Facebook & Twitter: How employees can affect you and your business
Recently, a friend of mine asked me a question that has become a very common topic of interest for businesses, small and big alike. I got an e-mail saying that he was interested in the "best practices for putting out guidelines/codes of conduct for employees using social media." After some thought, this is what we have come up with.
There are quite a few things you might want to take into consideration when drafting guidelines for employees. Usually when it comes to larger companies, you want employees to be well aware of how they endorse you. They might think it's okay to represent your brand or logo by making it their "profile picture," or by posting a status about the company. This should only be done in good fashion if it is a company-wide way to get your name out. If that is the case, there should be prior notification via meetings or e-mail, announcing that the company would like employees to post about a specific event or announcement.
Unless you are using employees as a part of a marketing campaign, pictures and logos should not be represented as a profile picture-- simply because of this: I believe Marlboro had this problem years ago when an employee made the Marlboro logo his profile picture, and then had obscene statuses on his profile-- which depicts the company in bad light. They need to remember at all times that they represent YOU!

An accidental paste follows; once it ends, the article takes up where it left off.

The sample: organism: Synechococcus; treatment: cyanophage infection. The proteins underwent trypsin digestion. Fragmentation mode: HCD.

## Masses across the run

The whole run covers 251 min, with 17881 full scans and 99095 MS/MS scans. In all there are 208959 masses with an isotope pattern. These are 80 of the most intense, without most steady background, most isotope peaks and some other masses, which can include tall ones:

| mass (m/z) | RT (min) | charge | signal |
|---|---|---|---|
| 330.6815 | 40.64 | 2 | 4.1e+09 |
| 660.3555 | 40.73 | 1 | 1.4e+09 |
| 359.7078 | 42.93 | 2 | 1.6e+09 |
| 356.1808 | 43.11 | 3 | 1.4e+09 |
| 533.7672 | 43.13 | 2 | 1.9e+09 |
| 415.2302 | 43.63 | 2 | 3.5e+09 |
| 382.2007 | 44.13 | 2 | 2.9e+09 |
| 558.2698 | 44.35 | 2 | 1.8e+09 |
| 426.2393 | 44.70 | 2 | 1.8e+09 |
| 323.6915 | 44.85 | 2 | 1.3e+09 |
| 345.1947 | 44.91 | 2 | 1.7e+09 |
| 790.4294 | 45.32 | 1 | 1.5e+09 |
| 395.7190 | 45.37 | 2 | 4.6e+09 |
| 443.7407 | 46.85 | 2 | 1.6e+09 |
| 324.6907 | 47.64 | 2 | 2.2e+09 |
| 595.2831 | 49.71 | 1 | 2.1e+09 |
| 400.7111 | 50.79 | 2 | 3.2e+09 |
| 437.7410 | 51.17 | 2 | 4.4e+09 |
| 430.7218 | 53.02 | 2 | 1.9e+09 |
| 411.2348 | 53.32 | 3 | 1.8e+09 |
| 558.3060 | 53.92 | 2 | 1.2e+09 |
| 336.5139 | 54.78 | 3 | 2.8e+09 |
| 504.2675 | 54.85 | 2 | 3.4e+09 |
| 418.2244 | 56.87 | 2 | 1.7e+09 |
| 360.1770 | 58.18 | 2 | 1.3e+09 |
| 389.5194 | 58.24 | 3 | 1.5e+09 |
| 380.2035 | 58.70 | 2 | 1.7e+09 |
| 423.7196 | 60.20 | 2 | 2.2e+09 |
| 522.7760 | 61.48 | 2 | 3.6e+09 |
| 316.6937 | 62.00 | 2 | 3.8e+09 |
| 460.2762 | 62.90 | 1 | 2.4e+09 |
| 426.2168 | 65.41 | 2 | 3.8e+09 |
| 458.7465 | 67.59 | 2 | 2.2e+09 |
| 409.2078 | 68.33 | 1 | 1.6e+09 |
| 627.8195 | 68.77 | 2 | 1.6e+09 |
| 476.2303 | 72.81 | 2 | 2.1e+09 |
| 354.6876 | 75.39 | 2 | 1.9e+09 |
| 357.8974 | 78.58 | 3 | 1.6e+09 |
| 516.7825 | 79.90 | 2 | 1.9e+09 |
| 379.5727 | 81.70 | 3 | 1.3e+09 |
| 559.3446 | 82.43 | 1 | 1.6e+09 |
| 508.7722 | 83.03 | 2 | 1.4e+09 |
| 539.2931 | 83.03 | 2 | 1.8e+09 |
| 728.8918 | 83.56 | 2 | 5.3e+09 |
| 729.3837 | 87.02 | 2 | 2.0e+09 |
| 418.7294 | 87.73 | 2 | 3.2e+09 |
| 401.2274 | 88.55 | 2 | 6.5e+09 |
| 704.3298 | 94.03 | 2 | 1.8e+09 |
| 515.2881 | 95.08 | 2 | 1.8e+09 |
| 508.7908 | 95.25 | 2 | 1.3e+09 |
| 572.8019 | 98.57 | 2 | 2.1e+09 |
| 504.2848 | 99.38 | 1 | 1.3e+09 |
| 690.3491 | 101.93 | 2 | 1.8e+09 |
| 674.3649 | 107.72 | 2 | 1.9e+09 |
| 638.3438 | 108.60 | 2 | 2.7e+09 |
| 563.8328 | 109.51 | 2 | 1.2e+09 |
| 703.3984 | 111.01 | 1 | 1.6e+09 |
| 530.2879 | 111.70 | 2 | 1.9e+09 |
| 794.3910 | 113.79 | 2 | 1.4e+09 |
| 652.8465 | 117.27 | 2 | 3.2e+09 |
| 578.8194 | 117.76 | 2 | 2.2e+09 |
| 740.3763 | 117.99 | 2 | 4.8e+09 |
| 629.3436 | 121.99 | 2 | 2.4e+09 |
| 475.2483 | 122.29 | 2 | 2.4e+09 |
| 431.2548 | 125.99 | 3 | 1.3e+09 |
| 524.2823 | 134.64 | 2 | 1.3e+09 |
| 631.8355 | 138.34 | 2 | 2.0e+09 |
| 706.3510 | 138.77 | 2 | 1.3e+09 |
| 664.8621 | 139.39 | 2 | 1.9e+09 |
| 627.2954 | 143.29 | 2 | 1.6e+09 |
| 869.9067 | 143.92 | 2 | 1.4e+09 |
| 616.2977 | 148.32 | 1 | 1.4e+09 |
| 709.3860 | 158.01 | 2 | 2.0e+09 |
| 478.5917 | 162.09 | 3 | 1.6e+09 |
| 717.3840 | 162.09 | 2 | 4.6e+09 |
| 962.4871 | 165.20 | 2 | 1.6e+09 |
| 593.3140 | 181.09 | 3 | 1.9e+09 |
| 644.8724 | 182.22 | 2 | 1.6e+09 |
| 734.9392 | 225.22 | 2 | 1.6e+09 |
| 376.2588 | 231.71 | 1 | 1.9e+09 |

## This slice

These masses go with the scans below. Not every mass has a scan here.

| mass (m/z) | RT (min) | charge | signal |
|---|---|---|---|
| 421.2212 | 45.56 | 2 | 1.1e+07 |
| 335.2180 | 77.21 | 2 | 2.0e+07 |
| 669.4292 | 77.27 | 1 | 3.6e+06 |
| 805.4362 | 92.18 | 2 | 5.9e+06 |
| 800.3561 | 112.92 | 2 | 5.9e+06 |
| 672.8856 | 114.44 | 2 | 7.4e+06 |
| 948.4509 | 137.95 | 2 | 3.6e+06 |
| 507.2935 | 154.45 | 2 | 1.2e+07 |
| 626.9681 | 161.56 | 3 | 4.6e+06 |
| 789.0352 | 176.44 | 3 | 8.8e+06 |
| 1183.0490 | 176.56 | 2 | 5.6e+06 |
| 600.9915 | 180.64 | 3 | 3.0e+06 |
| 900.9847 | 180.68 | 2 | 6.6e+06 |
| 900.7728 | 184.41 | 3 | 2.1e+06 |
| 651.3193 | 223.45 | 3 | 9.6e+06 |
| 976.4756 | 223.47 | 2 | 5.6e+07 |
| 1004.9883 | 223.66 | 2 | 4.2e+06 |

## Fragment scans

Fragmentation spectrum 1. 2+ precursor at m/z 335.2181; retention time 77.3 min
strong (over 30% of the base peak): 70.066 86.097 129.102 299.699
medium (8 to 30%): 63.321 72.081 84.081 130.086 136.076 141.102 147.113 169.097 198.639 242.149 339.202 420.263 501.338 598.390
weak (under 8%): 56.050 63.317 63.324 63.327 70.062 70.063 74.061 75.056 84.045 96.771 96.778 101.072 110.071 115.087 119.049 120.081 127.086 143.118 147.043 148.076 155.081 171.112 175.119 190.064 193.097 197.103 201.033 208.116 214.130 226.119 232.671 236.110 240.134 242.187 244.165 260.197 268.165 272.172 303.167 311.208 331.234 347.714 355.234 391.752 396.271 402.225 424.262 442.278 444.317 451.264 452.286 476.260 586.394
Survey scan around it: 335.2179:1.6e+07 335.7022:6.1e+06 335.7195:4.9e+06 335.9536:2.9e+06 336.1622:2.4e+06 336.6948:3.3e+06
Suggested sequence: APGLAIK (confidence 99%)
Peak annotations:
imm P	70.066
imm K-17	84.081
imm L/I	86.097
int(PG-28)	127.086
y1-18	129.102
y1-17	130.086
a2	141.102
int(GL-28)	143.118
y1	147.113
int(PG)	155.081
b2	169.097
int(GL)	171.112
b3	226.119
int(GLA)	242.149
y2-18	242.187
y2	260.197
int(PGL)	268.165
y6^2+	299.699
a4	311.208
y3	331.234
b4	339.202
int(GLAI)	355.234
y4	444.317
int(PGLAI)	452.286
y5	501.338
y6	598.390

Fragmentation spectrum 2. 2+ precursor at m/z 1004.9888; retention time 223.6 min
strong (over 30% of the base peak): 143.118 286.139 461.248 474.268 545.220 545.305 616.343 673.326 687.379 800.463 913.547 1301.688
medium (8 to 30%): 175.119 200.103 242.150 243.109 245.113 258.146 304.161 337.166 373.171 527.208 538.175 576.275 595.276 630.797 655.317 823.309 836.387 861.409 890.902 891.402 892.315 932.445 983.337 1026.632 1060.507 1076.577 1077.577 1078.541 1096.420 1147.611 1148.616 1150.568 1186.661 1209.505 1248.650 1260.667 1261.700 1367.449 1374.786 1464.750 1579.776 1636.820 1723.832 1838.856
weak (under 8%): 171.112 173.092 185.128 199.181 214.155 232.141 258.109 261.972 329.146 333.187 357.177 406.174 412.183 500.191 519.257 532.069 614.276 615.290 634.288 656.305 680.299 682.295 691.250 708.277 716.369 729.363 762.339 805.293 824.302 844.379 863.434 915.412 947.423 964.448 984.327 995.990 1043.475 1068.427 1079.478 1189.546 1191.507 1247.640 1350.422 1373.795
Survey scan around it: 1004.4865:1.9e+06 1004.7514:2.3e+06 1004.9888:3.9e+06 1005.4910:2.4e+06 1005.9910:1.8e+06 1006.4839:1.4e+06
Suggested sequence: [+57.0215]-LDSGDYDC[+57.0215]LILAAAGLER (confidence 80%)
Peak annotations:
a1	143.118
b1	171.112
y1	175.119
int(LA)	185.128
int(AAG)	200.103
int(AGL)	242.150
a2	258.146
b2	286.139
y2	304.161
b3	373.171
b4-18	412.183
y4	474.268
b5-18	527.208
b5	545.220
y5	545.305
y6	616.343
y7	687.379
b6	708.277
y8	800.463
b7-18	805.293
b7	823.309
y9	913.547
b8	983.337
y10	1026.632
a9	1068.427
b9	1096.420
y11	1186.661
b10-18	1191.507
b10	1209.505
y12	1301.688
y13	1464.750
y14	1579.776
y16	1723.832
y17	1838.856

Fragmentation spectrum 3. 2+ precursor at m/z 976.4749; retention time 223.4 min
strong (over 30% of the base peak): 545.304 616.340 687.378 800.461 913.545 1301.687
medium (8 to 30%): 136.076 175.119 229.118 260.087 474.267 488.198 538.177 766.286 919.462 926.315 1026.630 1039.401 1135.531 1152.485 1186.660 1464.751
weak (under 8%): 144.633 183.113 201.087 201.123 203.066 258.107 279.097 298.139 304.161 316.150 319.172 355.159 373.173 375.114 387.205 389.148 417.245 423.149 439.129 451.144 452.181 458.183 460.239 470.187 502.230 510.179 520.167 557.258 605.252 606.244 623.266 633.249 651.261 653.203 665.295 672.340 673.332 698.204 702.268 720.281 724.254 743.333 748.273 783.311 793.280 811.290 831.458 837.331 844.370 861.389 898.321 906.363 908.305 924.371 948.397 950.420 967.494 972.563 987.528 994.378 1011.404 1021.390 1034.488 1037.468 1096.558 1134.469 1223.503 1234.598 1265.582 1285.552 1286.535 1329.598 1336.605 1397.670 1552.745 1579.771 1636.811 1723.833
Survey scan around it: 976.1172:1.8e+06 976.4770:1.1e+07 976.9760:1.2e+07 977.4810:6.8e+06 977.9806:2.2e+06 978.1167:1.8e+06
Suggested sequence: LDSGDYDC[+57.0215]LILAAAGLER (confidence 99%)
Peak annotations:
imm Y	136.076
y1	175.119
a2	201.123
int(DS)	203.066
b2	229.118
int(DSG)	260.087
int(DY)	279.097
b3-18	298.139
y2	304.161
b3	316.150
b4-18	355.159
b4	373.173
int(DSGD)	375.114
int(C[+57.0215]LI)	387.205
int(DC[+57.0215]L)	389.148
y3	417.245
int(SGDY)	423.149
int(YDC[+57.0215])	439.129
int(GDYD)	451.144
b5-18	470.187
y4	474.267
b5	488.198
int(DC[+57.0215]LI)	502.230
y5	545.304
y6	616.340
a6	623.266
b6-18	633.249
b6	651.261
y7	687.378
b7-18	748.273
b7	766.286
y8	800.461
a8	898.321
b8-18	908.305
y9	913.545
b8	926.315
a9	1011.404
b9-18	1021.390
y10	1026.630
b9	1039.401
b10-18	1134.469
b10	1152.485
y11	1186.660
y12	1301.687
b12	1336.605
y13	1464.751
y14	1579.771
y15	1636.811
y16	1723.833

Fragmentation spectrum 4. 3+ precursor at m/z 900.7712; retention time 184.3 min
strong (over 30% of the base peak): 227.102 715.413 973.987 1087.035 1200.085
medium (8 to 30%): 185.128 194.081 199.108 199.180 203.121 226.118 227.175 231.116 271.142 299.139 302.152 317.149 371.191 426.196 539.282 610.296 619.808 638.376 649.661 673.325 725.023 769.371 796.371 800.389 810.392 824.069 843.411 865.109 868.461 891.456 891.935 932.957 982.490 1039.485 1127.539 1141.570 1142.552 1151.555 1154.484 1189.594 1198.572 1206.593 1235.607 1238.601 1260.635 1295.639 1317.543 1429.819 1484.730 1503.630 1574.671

You might want to consider having all employees have some sort of privacy enabled, and give a seminar on how to use the privacy settings on Facebook. While this can protect them in many ways, this can also protect your company in the future. Especially, with new changes coming to Facebook and Twitter, it would be wise to make settings on personal profiles that allow the user to accept or decline tags where their name is mentioned.
If your company has a crisis team enabled somewhere (there should be at least some small department or code that says if a crisis is happening, here's who speaks to the media, here's what we do, etc), you should make sure this team is well aware of how Facebook and Twitter can be used to your advantage should a crisis appear. Whether the crisis is good (i.e. your company becomes recognized as one of the best for 2012), or the crisis is bad (i.e. your company is under fire because someone has been embezzling money), your crisis plan should implement social media. Taking full responsibility in the light of social media is a great way to gain the public's trust, and keep a good reputation. For more on crisis communications, click here.
Holding annual or bi-annual seminars on social media should be implemented, and employees should be well aware of their role on the internet. Many people tend to easily forget that anyone can see pictures, posts, and personal information if privacy settings are not enabled. This should not discourage anyone from using social media, but instead, should encourage people to be aware of how to use it-- especially when the reputation of your company could be at risk.